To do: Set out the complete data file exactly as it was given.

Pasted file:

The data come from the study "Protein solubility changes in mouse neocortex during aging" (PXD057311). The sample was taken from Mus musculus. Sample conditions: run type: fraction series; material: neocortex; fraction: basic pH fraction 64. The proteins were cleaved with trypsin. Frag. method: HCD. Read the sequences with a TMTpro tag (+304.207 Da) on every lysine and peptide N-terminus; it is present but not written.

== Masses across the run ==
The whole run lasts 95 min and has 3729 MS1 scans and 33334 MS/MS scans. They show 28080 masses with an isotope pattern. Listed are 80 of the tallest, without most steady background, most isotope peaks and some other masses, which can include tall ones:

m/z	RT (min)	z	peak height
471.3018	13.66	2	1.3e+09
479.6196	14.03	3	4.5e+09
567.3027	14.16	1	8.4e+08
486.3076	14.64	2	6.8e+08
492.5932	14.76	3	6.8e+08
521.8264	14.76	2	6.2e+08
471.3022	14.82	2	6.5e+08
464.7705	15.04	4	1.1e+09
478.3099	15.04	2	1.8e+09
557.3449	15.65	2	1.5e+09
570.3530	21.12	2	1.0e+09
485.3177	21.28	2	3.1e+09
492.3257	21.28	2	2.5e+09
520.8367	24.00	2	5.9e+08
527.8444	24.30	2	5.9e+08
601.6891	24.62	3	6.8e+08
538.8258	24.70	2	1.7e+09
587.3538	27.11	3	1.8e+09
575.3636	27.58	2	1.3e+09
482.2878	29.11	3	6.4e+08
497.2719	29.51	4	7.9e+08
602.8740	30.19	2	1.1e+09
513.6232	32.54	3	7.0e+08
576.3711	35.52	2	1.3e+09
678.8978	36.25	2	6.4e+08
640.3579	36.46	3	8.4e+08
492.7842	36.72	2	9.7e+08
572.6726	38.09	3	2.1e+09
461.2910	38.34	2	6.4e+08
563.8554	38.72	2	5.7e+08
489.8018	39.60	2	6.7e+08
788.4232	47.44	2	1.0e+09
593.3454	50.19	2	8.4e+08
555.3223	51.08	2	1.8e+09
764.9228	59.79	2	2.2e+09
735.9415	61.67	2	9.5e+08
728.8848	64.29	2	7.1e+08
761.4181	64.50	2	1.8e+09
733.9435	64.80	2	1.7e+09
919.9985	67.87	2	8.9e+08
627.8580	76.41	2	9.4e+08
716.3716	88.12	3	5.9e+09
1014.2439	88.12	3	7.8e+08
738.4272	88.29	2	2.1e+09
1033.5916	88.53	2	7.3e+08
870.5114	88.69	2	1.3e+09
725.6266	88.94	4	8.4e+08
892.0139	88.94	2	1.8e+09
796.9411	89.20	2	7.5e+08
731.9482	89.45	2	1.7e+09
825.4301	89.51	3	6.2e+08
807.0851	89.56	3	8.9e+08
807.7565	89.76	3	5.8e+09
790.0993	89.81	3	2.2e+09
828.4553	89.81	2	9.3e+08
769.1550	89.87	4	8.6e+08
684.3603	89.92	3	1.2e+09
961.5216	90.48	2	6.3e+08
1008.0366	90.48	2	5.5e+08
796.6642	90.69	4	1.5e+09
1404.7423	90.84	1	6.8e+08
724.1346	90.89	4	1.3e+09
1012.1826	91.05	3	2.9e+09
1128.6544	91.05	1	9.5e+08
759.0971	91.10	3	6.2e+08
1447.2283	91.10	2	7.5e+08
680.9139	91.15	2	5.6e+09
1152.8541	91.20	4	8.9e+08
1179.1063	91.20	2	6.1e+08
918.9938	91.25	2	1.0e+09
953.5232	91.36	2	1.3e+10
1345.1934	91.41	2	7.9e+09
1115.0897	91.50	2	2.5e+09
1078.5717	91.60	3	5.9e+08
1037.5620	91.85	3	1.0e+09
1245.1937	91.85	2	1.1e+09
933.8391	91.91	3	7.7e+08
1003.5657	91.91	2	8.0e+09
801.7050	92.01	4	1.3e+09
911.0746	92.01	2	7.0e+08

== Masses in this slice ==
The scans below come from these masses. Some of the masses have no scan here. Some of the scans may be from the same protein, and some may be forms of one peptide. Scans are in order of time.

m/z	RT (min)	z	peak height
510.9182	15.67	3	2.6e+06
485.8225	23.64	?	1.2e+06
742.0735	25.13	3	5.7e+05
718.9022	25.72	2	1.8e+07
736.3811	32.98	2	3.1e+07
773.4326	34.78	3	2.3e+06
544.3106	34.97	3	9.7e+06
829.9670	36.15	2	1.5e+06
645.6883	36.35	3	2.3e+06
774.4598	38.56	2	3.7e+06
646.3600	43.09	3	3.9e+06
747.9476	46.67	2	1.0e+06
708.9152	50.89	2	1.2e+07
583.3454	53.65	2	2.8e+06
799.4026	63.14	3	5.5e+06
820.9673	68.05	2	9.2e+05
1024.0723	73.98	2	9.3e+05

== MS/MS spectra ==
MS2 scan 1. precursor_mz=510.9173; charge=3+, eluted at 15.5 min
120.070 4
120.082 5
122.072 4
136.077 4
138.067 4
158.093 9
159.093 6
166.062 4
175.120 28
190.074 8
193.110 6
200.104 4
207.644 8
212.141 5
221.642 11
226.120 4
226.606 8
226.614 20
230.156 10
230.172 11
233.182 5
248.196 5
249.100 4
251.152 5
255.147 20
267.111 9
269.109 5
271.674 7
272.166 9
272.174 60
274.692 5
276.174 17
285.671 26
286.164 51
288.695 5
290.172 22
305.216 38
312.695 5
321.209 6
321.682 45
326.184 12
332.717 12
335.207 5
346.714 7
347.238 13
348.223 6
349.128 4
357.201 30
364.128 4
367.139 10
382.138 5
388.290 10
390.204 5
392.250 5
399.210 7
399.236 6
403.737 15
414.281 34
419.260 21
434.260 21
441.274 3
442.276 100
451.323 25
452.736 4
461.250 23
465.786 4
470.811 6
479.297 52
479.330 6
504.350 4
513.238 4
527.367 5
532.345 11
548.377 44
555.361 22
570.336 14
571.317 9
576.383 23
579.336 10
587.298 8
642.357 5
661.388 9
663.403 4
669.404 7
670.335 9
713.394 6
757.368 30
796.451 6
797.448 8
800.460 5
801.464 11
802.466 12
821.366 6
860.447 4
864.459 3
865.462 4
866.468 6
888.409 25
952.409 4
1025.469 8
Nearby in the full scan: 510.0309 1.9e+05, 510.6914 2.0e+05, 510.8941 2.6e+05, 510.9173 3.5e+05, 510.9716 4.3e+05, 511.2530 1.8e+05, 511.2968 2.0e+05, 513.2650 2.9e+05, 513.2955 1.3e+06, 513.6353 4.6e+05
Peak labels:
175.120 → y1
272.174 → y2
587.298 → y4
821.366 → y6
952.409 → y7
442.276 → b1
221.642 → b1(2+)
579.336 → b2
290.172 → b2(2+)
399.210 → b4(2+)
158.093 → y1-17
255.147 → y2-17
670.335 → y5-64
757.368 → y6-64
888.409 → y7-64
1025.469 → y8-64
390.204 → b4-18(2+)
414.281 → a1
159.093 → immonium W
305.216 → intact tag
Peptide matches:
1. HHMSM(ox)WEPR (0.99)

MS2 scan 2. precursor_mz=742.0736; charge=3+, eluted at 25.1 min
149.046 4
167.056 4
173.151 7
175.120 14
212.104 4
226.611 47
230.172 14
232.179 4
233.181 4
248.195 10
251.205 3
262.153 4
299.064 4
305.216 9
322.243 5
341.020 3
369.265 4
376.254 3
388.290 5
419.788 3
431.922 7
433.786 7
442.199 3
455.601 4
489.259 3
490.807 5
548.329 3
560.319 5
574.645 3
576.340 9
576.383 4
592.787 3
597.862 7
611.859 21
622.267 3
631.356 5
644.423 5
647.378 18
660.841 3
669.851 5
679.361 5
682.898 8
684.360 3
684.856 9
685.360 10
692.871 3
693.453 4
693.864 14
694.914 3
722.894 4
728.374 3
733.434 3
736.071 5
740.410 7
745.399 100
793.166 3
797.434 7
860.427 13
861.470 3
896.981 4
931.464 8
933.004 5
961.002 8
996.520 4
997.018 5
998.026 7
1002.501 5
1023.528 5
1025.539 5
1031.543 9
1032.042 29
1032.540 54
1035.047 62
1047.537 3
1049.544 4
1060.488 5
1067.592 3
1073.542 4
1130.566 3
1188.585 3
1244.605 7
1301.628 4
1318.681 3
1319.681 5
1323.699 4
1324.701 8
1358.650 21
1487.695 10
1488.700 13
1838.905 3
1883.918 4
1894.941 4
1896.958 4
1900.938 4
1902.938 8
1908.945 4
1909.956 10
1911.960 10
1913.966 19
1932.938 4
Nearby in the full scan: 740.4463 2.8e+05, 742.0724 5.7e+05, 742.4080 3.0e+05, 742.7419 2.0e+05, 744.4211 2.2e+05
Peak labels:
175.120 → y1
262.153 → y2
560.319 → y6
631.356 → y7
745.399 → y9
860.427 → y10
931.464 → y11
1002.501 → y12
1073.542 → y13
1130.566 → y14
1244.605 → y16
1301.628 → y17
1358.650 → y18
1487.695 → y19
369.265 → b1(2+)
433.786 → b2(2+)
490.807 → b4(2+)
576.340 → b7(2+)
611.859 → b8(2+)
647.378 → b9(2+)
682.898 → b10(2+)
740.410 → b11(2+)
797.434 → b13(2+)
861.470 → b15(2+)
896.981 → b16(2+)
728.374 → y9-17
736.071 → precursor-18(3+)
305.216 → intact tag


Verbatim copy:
The data come from the study "Protein solubility changes in mouse neocortex during aging" (PXD057311). The sample was taken from Mus musculus. Sample conditions: run type: fraction series; material: neocortex; fraction: basic pH fraction 64. The proteins were cleaved with trypsin. Frag. method: HCD. Read the sequences with a TMTpro tag (+304.207 Da) on every lysine and peptide N-terminus; it is present but not written.

== Masses across the run ==
The whole run lasts 95 min and has 3729 MS1 scans and 33334 MS/MS scans. They show 28080 masses with an isotope pattern. Listed are 80 of the tallest, without most steady background, most isotope peaks and some other masses, which can include tall ones:

m/z	RT (min)	z	peak height
471.3018	13.66	2	1.3e+09
479.6196	14.03	3	4.5e+09
567.3027	14.16	1	8.4e+08
486.3076	14.64	2	6.8e+08
492.5932	14.76	3	6.8e+08
521.8264	14.76	2	6.2e+08
471.3022	14.82	2	6.5e+08
464.7705	15.04	4	1.1e+09
478.3099	15.04	2	1.8e+09
557.3449	15.65	2	1.5e+09
570.3530	21.12	2	1.0e+09
485.3177	21.28	2	3.1e+09
492.3257	21.28	2	2.5e+09
520.8367	24.00	2	5.9e+08
527.8444	24.30	2	5.9e+08
601.6891	24.62	3	6.8e+08
538.8258	24.70	2	1.7e+09
587.3538	27.11	3	1.8e+09
575.3636	27.58	2	1.3e+09
482.2878	29.11	3	6.4e+08
497.2719	29.51	4	7.9e+08
602.8740	30.19	2	1.1e+09
513.6232	32.54	3	7.0e+08
576.3711	35.52	2	1.3e+09
678.8978	36.25	2	6.4e+08
640.3579	36.46	3	8.4e+08
492.7842	36.72	2	9.7e+08
572.6726	38.09	3	2.1e+09
461.2910	38.34	2	6.4e+08
563.8554	38.72	2	5.7e+08
489.8018	39.60	2	6.7e+08
788.4232	47.44	2	1.0e+09
593.3454	50.19	2	8.4e+08
555.3223	51.08	2	1.8e+09
764.9228	59.79	2	2.2e+09
735.9415	61.67	2	9.5e+08
728.8848	64.29	2	7.1e+08
761.4181	64.50	2	1.8e+09
733.9435	64.80	2	1.7e+09
919.9985	67.87	2	8.9e+08
627.8580	76.41	2	9.4e+08
716.3716	88.12	3	5.9e+09
1014.2439	88.12	3	7.8e+08
738.4272	88.29	2	2.1e+09
1033.5916	88.53	2	7.3e+08
870.5114	88.69	2	1.3e+09
725.6266	88.94	4	8.4e+08
892.0139	88.94	2	1.8e+09
796.9411	89.20	2	7.5e+08
731.9482	89.45	2	1.7e+09
825.4301	89.51	3	6.2e+08
807.0851	89.56	3	8.9e+08
807.7565	89.76	3	5.8e+09
790.0993	89.81	3	2.2e+09
828.4553	89.81	2	9.3e+08
769.1550	89.87	4	8.6e+08
684.3603	89.92	3	1.2e+09
961.5216	90.48	2	6.3e+08
1008.0366	90.48	2	5.5e+08
796.6642	90.69	4	1.5e+09
1404.7423	90.84	1	6.8e+08
724.1346	90.89	4	1.3e+09
1012.1826	91.05	3	2.9e+09
1128.6544	91.05	1	9.5e+08
759.0971	91.10	3	6.2e+08
1447.2283	91.10	2	7.5e+08
680.9139	91.15	2	5.6e+09
1152.8541	91.20	4	8.9e+08
1179.1063	91.20	2	6.1e+08
918.9938	91.25	2	1.0e+09
953.5232	91.36	2	1.3e+10
1345.1934	91.41	2	7.9e+09
1115.0897	91.50	2	2.5e+09
1078.5717	91.60	3	5.9e+08
1037.5620	91.85	3	1.0e+09
1245.1937	91.85	2	1.1e+09
933.8391	91.91	3	7.7e+08
1003.5657	91.91	2	8.0e+09
801.7050	92.01	4	1.3e+09
911.0746	92.01	2	7.0e+08

== Masses in this slice ==
The scans below come from these masses. Some of the masses have no scan here. Some of the scans may be from the same protein, and some may be forms of one peptide. Scans are in order of time.

m/z	RT (min)	z	peak height
510.9182	15.67	3	2.6e+06
485.8225	23.64	?	1.2e+06
742.0735	25.13	3	5.7e+05
718.9022	25.72	2	1.8e+07
736.3811	32.98	2	3.1e+07
773.4326	34.78	3	2.3e+06
544.3106	34.97	3	9.7e+06
829.9670	36.15	2	1.5e+06
645.6883	36.35	3	2.3e+06
774.4598	38.56	2	3.7e+06
646.3600	43.09	3	3.9e+06
747.9476	46.67	2	1.0e+06
708.9152	50.89	2	1.2e+07
583.3454	53.65	2	2.8e+06
799.4026	63.14	3	5.5e+06
820.9673	68.05	2	9.2e+05
1024.0723	73.98	2	9.3e+05

== MS/MS spectra ==
MS2 scan 1. precursor_mz=510.9173; charge=3+, eluted at 15.5 min
120.070 4
120.082 5
122.072 4
136.077 4
138.067 4
158.093 9
159.093 6
166.062 4
175.120 28
190.074 8
193.110 6
200.104 4
207.644 8
212.141 5
221.642 11
226.120 4
226.606 8
226.614 20
230.156 10
230.172 11
233.182 5
248.196 5
249.100 4
251.152 5
255.147 20
267.111 9
269.109 5
271.674 7
272.166 9
272.174 60
274.692 5
276.174 17
285.671 26
286.164 51
288.695 5
290.172 22
305.216 38
312.695 5
321.209 6
321.682 45
326.184 12
332.717 12
335.207 5
346.714 7
347.238 13
348.223 6
349.128 4
357.201 30
364.128 4
367.139 10
382.138 5
388.290 10
390.204 5
392.250 5
399.210 7
399.236 6
403.737 15
414.281 34
419.260 21
434.260 21
441.274 3
442.276 100
451.323 25
452.736 4
461.250 23
465.786 4
470.811 6
479.297 52
479.330 6
504.350 4
513.238 4
527.367 5
532.345 11
548.377 44
555.361 22
570.336 14
571.317 9
576.383 23
579.336 10
587.298 8
642.357 5
661.388 9
663.403 4
669.404 7
670.335 9
713.394 6
757.368 30
796.451 6
797.448 8
800.460 5
801.464 11
802.466 12
821.366 6
860.447 4
864.459 3
865.462 4
866.468 6
888.409 25
952.409 4
1025.469 8
Nearby in the full scan: 510.0309 1.9e+05, 510.6914 2.0e+05, 510.8941 2.6e+05, 510.9173 3.5e+05, 510.9716 4.3e+05, 511.2530 1.8e+05, 511.2968 2.0e+05, 513.2650 2.9e+05, 513.2955 1.3e+06, 513.6353 4.6e+05
Peak labels:
175.120 → y1
272.174 → y2
587.298 → y4
821.366 → y6
952.409 → y7
442.276 → b1
221.642 → b1(2+)
579.336 → b2
290.172 → b2(2+)
399.210 → b4(2+)
158.093 → y1-17
255.147 → y2-17
670.335 → y5-64
757.368 → y6-64
888.409 → y7-64
1025.469 → y8-64
390.204 → b4-18(2+)
414.281 → a1
159.093 → immonium W
305.216 → intact tag
Peptide matches:
1. HHMSM(ox)WEPR (0.99)

MS2 scan 2. precursor_mz=742.0736; charge=3+, eluted at 25.1 min
149.046 4
167.056 4
173.151 7
175.120 14
212.104 4
226.611 47
230.172 14
232.179 4
233.181 4
248.195 10
251.205 3
262.153 4
299.064 4
305.216 9
322.243 5
341.020 3
369.265 4
376.254 3
388.290 5
419.788 3
431.922 7
433.786 7
442.199 3
455.601 4
489.259 3
490.807 5
548.329 3
560.319 5
574.645 3
576.340 9
576.383 4
592.787 3
597.862 7
611.859 21
622.267 3
631.356 5
644.423 5
647.378 18
660.841 3
669.851 5
679.361 5
682.898 8
684.360 3
684.856 9
685.360 10
692.871 3
693.453 4
693.864 14
694.914 3
722.894 4
728.374 3
733.434 3
736.071 5
740.410 7
745.399 100
793.166 3
797.434 7
860.427 13
861.470 3
896.981 4
931.464 8
933.004 5
961.002 8
996.520 4
997.018 5
998.026 7
1002.501 5
1023.528 5
1025.539 5
1031.543 9
1032.042 29
1032.540 54
1035.047 62
1047.537 3
1049.544 4
1060.488 5
1067.592 3
1073.542 4
1130.566 3
1188.585 3
1244.605 7
1301.628 4
1318.681 3
1319.681 5
1323.699 4
1324.701 8
1358.650 21
1487.695 10
1488.700 13
1838.905 3
1883.918 4
1894.941 4
1896.958 4
1900.938 4
1902.938 8
1908.945 4
1909.956 10
1911.960 10
1913.966 19
1932.938 4
Nearby in the full scan: 740.4463 2.8e+05, 742.0724 5.7e+05, 742.4080 3.0e+05, 742.7419 2.0e+05, 744.4211 2.2e+05
Peak labels:
175.120 → y1
262.153 → y2
560.319 → y6
631.356 → y7
745.399 → y9
860.427 → y10
931.464 → y11
1002.501 → y12
1073.542 → y13
1130.566 → y14
1244.605 → y16
1301.628 → y17
1358.650 → y18
1487.695 → y19
369.265 → b1(2+)
433.786 → b2(2+)
490.807 → b4(2+)
576.340 → b7(2+)
611.859 → b8(2+)
647.378 → b9(2+)
682.898 → b10(2+)
740.410 → b11(2+)
797.434 → b13(2+)
861.470 → b15(2+)
896.981 → b16(2+)
728.374 → y9-17
736.071 → precursor-18(3+)
305.216 → intact tag